9 C 2004 Barry Linkletter, UPEI Chemistry Lecture 25 and 269 Ketones from Ozonolysis Ozonolysis of alkenes yields ketones if one of the unsaturated carbon atoms is disubstituted

10 C 2004 Barry Linkletter, UPEI Chemistry Lecture 25 and 2610 Aryl Ketones by Acylation Friedel–Crafts acylation of an aromatic ring with an acid chloride in the presence of AlCl 3 catalyst

11 C 2004 Barry Linkletter, UPEI Chemistry Lecture 25 and 2611 Methyl Ketones by Hydrating Alkynes Hydration of terminal alkynes in the presence of Hg 2+

12 C 2004 Barry Linkletter, UPEI Chemistry Lecture 25 and 2612 Oxidation of Aldehydes and Ketones CrO 3 in aqueous acid oxidizes aldehydes to carboxylic acids efficiently Silver oxide, Ag 2 O, in aqueous ammonia (Tollens reagent) oxidizes aldehydes (no acid)

13 C 2004 Barry Linkletter, UPEI Chemistry Lecture 25 and 2613 Hydration of Aldehydes Aldehyde oxidations occur through 1,1-diols (hydrates) Reversible addition of water to the carbonyl group Aldehyde hydrate is oxidized to a carboxylic acid by usual reagents for alcohols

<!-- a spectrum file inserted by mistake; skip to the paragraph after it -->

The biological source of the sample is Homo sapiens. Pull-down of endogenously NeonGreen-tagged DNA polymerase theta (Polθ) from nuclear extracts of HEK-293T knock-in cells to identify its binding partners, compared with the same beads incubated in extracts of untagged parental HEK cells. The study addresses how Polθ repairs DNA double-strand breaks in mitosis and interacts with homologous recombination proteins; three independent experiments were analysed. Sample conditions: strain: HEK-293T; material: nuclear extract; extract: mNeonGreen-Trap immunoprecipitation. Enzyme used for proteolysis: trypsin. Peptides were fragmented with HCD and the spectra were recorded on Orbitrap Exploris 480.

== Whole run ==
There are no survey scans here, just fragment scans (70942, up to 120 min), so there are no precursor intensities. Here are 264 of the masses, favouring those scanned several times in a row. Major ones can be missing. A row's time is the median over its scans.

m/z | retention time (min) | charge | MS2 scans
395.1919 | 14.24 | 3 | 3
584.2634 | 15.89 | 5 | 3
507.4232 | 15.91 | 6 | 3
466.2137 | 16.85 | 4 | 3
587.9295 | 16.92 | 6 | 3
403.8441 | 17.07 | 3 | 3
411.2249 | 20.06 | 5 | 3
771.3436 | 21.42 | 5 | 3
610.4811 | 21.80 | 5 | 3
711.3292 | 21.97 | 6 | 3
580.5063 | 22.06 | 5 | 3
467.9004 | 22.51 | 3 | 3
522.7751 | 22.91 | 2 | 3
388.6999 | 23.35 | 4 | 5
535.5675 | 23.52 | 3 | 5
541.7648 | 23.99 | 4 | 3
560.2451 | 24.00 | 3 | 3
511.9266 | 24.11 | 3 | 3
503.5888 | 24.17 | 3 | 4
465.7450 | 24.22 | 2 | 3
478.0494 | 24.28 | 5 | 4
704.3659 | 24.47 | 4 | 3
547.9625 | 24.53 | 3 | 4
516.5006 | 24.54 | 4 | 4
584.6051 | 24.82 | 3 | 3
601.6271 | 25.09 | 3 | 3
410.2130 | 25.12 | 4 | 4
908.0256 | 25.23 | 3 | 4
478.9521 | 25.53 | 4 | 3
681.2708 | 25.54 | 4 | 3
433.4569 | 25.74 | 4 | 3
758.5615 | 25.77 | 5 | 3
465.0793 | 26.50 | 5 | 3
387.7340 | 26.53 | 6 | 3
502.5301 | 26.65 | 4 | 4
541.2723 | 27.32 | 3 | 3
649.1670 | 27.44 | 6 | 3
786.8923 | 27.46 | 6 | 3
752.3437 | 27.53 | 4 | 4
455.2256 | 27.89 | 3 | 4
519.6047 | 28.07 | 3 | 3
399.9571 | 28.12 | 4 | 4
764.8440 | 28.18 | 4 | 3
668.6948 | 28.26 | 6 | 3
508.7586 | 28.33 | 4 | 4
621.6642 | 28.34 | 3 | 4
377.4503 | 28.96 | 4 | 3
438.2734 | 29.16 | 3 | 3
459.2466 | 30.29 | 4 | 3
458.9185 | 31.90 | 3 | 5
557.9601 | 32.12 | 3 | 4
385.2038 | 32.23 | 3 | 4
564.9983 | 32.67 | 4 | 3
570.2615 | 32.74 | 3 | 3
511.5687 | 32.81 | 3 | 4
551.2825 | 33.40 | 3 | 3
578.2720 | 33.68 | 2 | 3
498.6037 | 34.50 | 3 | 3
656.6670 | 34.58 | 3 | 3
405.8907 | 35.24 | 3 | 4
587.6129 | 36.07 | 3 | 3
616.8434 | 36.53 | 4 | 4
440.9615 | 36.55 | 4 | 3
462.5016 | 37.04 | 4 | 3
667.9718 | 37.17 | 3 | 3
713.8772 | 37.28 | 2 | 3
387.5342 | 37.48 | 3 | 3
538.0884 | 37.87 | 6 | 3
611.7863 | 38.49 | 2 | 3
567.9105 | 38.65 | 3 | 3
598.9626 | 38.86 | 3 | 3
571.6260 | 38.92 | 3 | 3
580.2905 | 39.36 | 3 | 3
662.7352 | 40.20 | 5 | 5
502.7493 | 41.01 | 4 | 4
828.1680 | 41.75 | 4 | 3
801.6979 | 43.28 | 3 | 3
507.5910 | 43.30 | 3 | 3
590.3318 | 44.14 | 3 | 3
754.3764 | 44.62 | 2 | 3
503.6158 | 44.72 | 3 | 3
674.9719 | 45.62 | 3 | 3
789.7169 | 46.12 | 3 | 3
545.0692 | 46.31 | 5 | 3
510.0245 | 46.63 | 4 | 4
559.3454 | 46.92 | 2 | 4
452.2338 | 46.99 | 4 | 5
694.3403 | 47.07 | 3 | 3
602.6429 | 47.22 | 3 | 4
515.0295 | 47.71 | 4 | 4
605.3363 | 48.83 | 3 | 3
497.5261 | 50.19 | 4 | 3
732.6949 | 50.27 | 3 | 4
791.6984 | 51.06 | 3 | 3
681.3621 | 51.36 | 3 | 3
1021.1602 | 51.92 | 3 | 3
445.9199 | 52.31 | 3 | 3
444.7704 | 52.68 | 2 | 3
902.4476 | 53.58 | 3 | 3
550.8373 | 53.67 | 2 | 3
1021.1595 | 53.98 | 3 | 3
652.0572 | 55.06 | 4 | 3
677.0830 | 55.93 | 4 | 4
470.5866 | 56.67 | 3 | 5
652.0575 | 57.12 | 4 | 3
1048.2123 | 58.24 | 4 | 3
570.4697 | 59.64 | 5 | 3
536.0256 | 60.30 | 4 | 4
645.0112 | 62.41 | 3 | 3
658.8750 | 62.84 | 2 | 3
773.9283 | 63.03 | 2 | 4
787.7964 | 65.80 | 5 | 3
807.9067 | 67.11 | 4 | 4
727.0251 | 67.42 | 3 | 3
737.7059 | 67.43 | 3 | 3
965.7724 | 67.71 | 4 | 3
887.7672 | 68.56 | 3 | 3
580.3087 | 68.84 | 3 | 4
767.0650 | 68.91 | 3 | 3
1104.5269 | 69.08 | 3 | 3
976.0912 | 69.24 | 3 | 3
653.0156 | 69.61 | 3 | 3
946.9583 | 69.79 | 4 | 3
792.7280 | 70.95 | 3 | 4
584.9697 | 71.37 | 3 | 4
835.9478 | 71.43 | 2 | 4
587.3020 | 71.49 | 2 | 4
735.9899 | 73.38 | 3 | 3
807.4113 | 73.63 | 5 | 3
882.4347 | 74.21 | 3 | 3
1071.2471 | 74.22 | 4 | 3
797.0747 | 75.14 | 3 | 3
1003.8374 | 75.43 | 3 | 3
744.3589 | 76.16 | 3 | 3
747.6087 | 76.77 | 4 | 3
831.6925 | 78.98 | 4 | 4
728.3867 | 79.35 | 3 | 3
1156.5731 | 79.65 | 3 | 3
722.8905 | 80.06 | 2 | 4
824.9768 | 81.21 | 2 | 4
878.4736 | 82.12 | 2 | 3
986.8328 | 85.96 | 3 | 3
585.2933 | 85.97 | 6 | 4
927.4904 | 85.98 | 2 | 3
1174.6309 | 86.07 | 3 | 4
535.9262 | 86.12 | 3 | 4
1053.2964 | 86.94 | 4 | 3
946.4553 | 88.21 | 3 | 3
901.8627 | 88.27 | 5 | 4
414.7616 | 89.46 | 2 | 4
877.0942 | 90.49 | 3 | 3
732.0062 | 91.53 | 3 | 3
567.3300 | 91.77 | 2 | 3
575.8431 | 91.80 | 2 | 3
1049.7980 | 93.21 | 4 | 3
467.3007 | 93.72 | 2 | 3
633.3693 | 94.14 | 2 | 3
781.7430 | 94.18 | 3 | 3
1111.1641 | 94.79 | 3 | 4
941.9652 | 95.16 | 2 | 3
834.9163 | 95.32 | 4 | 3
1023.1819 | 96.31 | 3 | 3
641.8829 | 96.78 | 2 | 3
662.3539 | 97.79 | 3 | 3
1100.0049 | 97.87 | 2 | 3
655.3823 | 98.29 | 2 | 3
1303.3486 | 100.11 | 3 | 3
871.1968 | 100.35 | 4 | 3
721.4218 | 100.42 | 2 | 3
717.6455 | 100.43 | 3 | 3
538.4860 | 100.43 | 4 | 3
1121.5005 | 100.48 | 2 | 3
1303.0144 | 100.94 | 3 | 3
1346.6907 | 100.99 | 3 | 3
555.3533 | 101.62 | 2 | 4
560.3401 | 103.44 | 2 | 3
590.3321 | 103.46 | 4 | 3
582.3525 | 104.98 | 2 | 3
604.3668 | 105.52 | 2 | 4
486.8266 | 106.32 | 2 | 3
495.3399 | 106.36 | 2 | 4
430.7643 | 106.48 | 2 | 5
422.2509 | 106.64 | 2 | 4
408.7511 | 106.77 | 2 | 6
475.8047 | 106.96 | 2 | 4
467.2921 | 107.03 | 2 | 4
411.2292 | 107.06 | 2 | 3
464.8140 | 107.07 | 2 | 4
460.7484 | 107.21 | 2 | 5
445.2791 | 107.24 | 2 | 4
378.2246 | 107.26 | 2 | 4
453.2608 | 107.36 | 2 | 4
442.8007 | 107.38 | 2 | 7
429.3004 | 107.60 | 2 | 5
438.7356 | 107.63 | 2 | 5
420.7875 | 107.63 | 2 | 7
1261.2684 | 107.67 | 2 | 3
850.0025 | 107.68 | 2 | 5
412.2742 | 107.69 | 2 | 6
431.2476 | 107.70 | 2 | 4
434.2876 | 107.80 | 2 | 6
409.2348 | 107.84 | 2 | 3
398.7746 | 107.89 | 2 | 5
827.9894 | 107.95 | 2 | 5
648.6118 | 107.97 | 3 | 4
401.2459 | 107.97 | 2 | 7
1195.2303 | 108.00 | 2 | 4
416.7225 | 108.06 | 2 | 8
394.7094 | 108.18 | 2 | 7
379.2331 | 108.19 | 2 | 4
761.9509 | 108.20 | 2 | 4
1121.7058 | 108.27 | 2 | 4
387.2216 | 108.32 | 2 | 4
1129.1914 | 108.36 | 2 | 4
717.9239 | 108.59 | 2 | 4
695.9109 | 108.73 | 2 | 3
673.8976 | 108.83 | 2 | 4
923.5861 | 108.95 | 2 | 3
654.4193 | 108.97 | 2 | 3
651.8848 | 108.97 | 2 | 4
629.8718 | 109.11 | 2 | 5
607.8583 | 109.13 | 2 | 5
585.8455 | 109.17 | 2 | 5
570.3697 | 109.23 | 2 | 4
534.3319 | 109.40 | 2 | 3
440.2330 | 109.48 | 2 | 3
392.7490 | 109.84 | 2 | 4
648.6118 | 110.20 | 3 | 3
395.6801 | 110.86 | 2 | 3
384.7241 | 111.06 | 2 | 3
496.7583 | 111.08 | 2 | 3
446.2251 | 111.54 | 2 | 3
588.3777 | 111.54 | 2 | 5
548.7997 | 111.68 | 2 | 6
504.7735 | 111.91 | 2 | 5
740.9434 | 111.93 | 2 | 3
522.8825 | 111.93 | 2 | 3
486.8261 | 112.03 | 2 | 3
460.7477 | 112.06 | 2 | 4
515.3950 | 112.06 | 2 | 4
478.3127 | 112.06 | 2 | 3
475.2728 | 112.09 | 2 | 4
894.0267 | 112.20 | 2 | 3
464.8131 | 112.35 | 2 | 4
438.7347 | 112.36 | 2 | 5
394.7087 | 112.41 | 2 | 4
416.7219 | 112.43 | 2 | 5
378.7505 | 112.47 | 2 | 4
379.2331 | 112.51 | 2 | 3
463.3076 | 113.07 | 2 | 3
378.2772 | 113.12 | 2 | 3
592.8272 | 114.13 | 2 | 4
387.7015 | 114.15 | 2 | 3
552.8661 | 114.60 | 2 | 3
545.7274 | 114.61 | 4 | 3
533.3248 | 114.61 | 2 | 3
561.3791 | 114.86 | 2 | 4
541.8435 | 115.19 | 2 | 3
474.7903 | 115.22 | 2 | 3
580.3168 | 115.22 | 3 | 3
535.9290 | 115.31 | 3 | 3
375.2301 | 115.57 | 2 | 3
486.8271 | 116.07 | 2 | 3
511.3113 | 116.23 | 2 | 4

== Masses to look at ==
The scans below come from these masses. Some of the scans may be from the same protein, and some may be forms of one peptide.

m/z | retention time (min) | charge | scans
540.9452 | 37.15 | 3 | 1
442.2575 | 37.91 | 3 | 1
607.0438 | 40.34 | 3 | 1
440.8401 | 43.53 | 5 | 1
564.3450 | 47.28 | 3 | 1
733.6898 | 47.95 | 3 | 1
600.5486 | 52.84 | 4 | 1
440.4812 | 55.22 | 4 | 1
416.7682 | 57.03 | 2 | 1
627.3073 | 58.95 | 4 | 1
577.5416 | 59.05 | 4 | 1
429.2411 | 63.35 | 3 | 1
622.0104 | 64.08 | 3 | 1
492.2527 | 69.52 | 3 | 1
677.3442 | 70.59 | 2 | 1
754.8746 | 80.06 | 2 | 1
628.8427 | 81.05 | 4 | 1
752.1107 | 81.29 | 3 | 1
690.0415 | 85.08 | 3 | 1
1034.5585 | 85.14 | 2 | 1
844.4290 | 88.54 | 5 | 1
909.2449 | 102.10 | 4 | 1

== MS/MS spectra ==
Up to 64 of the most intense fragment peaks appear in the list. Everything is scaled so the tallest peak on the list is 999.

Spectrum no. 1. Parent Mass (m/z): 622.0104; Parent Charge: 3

14 C 2004 Barry Linkletter, UPEI Chemistry Lecture 25 and 2614 Nucleophilic Addition Reactions of Aldehydes and Ketones Nu - approaches the C=O and adds to C A tetrahedral alkoxide ion intermediate is produced

15 C 2004 Barry Linkletter, UPEI Chemistry Lecture 25 and 2615 Nucleophiles Nucleophiles can be negatively charged ( : Nu ) or neutral ( : Nu) at the reaction site The overall charge on the nucleophilic species is not considered

16 C 2004 Barry Linkletter, UPEI Chemistry Lecture 25 and 2616 Relative Reactivity of Aldehydes and Ketones Aldehydes are generally more reactive than ketones in nucleophilic addition reactions The transition state for addition is less crowded and lower in energy for an aldehyde (a) than for a ketone (b) Aldehydes have one large substituent bonded to the C=O: ketones have two

17 C 2004 Barry Linkletter, UPEI Chemistry Lecture 25 and 2617 Electrophilicity of Aldehydes and Ketones Aldehyde C=O is more polarized than ketone C=O As in carbocations, more alkyl groups stabilize + character Ketone has more alkyl groups, stabilizing the C=O carbon inductively

18 C 2004 Barry Linkletter, UPEI Chemistry Lecture 25 and 2618 Reactivity of Aromatic Aldehydes Less reactive in nucleophilic addition reactions than aliphatic aldehydes Electron-donating resonance effect of aromatic ring makes C=O less reactive electrophilic than the carbonyl group of an aliphatic aldehyde